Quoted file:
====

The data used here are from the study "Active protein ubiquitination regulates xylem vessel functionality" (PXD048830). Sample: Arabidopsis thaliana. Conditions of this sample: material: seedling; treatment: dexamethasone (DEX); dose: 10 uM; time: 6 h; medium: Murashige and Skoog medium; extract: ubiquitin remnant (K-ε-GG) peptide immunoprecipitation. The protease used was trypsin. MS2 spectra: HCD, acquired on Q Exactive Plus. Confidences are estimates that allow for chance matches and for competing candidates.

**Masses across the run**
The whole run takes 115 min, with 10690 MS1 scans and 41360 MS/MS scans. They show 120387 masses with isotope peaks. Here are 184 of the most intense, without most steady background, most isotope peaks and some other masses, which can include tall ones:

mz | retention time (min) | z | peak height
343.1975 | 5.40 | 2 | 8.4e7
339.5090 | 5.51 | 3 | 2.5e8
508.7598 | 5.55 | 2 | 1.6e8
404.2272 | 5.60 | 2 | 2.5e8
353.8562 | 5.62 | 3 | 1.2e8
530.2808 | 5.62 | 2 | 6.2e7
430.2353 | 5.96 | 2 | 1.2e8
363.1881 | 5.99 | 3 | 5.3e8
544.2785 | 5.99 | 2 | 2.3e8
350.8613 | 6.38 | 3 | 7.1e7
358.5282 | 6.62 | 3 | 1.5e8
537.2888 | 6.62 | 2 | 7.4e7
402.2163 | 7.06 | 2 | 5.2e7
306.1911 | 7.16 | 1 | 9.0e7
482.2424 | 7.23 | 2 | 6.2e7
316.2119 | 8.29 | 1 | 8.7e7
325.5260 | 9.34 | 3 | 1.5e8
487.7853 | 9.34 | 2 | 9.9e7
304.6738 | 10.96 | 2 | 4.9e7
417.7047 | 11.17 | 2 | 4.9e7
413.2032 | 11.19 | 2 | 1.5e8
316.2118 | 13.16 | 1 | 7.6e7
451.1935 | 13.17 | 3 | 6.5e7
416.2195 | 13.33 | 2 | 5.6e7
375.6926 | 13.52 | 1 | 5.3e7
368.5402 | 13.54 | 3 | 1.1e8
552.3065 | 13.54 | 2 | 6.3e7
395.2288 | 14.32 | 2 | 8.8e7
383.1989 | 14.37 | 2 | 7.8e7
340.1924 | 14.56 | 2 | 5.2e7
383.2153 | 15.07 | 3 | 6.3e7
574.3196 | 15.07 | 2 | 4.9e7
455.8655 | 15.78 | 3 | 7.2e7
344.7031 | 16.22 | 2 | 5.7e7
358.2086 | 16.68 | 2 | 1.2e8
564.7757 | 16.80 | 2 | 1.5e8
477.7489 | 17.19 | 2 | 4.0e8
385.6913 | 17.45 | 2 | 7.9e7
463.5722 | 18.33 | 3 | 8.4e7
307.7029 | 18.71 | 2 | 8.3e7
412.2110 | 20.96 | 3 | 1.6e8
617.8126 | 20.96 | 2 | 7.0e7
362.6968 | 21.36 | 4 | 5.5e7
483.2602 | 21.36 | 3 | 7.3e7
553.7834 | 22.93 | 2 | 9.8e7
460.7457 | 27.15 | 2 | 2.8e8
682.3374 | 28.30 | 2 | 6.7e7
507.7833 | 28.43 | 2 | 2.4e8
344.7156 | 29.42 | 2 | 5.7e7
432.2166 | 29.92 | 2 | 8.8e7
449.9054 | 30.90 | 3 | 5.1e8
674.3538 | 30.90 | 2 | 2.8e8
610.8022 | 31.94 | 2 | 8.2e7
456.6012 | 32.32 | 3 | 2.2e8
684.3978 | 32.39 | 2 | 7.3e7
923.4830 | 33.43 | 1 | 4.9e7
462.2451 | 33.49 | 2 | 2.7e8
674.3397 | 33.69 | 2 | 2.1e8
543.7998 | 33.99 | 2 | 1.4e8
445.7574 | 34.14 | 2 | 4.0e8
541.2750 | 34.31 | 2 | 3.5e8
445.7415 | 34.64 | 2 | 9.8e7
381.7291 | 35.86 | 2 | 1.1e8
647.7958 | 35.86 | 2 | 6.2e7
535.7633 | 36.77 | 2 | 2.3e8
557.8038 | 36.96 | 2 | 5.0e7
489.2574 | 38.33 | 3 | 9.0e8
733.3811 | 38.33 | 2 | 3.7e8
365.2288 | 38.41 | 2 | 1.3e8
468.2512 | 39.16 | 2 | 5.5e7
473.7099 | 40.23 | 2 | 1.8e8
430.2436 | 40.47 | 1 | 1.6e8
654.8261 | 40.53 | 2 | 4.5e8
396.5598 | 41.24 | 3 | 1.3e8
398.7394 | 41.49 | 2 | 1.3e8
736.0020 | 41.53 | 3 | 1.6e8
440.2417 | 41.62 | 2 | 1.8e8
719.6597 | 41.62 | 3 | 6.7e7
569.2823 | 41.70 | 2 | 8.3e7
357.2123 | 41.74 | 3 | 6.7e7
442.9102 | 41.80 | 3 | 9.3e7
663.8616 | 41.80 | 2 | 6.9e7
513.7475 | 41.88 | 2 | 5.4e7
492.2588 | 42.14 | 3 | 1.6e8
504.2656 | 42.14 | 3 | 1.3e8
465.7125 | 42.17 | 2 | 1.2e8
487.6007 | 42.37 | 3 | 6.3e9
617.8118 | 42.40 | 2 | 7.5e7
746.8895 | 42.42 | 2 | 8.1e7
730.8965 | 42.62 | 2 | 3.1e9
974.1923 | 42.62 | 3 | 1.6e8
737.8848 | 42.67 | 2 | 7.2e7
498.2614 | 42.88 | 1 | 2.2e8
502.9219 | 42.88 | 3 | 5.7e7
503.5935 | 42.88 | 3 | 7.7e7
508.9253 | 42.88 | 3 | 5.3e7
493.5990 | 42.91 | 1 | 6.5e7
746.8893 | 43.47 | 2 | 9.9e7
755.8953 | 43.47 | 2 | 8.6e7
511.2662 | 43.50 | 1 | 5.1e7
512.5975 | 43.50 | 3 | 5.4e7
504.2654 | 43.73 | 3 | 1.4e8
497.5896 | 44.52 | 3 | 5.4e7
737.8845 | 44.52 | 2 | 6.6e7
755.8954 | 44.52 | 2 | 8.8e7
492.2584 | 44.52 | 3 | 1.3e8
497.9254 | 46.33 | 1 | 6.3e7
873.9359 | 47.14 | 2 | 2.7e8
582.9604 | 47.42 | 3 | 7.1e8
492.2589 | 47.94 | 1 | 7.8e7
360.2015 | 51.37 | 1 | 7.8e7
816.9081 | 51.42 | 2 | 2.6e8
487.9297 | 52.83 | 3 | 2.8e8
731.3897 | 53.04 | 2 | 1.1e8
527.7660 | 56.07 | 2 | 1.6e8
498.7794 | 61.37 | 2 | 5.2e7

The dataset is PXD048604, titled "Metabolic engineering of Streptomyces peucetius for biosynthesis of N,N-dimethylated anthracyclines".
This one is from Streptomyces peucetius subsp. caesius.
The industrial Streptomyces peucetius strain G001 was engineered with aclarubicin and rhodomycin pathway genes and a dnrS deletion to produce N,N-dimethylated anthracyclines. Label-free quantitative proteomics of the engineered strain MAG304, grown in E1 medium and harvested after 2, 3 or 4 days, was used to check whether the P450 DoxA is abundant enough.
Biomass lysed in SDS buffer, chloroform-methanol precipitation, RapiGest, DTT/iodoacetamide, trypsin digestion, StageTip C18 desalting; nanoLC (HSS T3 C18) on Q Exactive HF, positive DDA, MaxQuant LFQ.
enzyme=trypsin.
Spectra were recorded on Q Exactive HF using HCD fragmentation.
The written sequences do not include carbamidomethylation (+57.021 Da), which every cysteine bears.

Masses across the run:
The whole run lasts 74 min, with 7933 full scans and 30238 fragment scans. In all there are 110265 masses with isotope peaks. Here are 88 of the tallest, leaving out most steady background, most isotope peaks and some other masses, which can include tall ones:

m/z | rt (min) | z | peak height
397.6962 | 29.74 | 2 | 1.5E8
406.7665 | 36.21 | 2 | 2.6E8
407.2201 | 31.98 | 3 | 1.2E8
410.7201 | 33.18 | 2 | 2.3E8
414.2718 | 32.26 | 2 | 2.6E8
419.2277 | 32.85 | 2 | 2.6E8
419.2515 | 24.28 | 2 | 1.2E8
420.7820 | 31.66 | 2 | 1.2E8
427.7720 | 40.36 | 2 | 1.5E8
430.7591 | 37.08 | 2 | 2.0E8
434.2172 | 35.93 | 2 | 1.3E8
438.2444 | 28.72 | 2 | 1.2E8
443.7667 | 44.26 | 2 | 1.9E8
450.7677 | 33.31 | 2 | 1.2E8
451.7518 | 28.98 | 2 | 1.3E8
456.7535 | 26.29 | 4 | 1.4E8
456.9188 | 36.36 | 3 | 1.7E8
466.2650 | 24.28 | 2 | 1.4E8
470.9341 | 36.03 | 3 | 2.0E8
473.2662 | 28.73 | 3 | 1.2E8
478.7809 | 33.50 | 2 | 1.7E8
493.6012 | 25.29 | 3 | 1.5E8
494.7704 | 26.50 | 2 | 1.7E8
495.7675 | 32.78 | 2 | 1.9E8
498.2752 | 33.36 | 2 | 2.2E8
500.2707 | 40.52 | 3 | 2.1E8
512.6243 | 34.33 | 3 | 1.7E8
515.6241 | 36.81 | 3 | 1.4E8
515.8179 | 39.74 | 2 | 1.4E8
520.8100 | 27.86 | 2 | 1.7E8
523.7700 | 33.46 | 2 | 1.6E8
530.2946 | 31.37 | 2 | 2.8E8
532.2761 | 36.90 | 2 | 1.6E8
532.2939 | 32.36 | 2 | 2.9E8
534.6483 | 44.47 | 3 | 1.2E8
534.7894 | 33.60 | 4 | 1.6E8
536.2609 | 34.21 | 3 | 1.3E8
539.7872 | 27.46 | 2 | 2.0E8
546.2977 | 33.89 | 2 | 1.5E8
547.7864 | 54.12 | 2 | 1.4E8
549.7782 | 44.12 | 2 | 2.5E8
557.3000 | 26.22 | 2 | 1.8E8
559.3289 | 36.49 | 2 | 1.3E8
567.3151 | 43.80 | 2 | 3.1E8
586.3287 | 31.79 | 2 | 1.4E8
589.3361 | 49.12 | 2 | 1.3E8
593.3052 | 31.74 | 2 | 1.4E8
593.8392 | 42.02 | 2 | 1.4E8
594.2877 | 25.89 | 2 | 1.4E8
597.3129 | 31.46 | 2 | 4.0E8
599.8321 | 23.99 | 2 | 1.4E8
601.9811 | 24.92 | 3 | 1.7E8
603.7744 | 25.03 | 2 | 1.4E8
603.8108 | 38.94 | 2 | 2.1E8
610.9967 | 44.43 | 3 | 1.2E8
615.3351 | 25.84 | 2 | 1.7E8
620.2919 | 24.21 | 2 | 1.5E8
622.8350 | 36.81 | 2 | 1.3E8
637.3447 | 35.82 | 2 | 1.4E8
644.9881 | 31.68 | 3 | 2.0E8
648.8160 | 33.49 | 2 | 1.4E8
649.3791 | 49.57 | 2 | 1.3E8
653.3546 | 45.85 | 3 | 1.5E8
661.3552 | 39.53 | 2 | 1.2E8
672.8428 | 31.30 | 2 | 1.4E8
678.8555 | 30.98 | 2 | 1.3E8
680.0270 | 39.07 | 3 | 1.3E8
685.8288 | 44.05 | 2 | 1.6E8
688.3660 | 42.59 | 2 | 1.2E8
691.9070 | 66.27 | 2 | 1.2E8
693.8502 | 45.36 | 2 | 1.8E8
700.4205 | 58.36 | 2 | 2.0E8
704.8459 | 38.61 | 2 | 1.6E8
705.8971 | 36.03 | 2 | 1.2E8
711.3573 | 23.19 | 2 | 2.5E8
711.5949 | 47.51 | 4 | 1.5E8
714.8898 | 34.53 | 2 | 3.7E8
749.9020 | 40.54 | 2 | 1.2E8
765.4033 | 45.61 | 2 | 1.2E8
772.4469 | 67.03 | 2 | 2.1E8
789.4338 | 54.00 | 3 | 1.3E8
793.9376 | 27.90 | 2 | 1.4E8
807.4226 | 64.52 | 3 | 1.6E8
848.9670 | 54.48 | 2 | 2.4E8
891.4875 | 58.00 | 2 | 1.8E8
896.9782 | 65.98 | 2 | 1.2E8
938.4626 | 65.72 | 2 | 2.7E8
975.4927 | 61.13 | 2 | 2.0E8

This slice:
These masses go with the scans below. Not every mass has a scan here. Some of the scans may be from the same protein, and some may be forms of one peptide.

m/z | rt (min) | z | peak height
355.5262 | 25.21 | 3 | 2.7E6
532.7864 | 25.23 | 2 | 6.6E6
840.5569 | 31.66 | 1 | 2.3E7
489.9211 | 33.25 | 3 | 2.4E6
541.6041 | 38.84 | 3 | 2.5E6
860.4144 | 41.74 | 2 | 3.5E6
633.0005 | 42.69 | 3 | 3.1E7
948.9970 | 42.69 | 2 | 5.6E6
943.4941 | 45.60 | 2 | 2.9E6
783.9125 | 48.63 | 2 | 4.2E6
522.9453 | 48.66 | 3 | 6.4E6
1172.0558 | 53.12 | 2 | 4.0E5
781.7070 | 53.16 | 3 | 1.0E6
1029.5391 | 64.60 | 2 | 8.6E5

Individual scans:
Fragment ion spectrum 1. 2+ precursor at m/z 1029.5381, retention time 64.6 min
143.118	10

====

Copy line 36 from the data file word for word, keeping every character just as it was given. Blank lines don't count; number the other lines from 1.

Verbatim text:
574.3196 | 15.07 | 2 | 4.9e7